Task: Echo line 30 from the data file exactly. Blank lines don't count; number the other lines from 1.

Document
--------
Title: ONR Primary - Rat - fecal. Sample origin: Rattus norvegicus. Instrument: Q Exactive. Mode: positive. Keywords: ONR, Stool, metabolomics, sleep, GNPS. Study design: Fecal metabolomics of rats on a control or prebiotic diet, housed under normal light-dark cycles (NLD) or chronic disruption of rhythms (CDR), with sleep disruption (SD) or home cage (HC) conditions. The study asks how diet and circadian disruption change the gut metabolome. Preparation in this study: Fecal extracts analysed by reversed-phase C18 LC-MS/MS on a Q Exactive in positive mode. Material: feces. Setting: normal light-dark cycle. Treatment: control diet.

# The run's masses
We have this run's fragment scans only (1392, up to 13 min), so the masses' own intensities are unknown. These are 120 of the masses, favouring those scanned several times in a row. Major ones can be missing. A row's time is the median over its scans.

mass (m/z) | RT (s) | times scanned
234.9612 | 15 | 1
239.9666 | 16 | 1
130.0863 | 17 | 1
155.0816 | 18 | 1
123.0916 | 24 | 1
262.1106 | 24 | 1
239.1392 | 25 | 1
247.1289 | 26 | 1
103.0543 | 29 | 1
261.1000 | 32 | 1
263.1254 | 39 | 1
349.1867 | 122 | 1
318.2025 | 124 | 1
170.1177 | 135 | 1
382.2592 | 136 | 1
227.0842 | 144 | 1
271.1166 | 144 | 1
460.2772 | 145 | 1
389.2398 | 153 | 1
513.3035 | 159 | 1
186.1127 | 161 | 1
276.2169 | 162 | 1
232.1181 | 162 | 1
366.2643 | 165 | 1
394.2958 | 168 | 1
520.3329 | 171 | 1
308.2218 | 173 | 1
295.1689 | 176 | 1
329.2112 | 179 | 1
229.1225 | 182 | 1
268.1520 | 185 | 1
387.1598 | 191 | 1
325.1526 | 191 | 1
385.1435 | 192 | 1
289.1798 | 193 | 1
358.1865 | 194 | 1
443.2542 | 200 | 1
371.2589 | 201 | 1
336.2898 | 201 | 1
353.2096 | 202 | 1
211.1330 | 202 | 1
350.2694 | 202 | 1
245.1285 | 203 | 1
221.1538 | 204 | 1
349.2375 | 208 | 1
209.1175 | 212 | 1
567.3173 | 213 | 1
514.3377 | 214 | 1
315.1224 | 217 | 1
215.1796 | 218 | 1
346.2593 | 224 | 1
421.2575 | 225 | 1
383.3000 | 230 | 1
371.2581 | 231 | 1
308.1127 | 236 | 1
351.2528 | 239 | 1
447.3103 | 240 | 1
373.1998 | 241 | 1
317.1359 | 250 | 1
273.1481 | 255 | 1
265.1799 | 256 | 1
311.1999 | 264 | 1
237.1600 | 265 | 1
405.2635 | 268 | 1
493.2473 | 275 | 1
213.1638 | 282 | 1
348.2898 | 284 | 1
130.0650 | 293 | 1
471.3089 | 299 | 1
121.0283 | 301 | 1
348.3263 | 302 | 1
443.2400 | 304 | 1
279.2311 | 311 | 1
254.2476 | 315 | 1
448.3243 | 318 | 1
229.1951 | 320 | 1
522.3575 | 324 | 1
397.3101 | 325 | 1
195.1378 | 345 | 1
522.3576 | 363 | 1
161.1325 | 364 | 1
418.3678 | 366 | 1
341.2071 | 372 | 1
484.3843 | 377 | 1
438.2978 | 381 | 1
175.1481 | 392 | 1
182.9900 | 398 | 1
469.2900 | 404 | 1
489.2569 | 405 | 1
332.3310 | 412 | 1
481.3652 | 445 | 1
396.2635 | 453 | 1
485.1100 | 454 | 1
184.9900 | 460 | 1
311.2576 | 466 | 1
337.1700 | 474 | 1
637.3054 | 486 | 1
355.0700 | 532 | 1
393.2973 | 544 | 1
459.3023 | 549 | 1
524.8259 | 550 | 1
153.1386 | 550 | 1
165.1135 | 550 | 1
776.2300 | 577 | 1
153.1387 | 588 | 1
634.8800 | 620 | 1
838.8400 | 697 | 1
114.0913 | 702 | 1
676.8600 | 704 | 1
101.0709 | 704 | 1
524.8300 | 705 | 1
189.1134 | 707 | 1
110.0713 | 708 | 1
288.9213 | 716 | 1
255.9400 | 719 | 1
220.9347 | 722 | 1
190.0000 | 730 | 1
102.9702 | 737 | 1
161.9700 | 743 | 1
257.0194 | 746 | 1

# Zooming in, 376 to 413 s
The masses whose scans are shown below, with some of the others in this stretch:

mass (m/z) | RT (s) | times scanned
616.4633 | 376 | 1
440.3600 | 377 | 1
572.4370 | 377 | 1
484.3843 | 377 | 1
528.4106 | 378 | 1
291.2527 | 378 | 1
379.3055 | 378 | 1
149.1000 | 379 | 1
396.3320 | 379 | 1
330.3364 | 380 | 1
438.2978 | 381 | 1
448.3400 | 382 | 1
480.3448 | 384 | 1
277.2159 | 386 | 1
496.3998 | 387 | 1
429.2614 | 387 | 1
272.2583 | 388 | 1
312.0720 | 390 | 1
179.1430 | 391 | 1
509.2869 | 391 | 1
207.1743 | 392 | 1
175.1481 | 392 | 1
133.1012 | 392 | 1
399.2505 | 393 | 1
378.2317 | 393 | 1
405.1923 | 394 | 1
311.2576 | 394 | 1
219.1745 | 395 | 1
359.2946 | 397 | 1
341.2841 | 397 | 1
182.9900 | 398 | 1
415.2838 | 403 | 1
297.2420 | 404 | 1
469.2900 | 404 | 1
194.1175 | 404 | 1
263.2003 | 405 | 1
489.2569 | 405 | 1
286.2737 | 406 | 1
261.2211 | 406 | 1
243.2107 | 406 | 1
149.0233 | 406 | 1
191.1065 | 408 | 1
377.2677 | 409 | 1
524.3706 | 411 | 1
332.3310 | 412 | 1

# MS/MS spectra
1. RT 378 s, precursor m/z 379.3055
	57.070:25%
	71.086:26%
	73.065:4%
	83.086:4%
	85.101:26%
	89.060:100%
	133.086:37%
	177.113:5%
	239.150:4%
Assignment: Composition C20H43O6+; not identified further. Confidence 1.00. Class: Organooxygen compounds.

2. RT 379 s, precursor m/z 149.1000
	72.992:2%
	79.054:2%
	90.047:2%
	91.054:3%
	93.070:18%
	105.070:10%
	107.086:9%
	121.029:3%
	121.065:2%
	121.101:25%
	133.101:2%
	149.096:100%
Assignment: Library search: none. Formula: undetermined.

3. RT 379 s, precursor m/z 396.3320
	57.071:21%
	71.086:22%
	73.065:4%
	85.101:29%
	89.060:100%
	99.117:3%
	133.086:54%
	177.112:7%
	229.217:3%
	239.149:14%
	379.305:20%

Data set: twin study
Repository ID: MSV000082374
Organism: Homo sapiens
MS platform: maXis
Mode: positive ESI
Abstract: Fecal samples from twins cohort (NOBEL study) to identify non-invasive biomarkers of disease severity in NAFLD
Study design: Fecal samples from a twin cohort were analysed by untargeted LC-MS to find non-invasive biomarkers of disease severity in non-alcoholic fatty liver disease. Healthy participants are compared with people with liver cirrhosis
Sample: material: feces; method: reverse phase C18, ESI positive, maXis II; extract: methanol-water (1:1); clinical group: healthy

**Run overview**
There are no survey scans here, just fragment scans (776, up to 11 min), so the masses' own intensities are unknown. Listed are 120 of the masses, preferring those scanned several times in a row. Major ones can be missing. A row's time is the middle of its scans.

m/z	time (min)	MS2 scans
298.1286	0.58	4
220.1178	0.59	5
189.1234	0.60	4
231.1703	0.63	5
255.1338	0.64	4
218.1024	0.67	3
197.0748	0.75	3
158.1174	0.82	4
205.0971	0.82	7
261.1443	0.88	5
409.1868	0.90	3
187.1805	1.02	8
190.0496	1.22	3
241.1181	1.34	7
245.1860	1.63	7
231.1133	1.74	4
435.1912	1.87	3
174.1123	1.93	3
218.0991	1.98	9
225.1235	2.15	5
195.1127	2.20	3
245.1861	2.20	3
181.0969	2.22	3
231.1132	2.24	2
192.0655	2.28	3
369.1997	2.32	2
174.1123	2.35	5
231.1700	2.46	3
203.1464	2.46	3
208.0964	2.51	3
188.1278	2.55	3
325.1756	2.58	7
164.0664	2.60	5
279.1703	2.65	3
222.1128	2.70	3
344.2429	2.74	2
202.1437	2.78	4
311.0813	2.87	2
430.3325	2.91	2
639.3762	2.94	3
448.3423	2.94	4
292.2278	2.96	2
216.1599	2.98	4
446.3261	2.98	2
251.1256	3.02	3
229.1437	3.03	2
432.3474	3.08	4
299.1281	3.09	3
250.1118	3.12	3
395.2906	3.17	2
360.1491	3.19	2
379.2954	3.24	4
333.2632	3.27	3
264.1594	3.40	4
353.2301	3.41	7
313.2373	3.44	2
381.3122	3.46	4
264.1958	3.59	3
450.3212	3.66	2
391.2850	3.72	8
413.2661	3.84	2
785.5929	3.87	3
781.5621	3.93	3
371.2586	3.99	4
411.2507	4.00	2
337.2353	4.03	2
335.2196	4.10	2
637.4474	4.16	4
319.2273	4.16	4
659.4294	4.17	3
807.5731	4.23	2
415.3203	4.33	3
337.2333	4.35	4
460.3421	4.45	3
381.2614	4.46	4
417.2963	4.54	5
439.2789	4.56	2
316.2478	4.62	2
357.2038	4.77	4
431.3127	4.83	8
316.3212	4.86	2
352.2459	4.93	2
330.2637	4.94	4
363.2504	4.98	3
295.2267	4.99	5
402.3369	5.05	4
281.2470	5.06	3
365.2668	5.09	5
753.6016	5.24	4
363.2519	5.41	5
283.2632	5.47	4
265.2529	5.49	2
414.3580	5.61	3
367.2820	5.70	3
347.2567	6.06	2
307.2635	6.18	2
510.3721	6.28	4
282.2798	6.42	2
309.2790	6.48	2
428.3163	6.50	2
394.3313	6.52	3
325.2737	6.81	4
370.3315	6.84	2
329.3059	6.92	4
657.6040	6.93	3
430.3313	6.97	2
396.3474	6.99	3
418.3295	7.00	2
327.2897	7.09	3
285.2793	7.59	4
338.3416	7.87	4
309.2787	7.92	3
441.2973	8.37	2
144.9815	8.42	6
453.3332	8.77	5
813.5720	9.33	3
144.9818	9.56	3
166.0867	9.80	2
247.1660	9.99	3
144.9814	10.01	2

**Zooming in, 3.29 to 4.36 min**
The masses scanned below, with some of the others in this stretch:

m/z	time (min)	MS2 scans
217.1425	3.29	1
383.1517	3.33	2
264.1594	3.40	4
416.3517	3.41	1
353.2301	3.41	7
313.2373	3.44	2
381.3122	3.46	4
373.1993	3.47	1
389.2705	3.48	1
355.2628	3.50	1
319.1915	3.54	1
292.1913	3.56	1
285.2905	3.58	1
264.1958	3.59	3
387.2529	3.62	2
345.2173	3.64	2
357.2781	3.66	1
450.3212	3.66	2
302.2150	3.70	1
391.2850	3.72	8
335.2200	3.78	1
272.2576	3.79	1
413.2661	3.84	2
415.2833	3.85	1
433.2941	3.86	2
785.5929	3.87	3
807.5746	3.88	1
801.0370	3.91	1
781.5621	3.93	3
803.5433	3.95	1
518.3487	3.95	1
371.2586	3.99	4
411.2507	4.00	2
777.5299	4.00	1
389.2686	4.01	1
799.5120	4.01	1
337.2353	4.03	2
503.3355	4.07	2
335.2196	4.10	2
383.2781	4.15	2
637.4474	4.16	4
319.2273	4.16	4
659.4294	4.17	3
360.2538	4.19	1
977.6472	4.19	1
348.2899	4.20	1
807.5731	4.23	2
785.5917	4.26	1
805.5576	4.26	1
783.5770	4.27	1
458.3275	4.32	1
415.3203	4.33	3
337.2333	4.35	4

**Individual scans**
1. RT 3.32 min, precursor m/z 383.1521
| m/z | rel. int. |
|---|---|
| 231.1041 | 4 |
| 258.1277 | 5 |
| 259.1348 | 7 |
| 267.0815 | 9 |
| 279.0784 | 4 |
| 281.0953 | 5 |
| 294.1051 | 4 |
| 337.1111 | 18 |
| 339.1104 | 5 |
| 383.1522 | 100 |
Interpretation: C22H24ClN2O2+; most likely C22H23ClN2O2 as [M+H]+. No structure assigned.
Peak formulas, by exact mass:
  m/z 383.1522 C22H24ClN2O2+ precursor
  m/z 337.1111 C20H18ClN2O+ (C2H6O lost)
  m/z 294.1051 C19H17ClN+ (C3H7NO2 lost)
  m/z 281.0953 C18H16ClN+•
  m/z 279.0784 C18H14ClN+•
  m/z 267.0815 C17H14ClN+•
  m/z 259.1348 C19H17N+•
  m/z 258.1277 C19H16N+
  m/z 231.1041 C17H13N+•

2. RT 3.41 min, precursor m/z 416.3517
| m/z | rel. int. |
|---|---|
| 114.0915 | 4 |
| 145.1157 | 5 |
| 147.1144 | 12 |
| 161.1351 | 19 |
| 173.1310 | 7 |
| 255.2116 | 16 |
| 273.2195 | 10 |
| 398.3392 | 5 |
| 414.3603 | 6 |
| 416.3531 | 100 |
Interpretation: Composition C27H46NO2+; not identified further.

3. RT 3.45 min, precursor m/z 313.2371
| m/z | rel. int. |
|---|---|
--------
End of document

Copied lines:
520.3329 | 171 | 1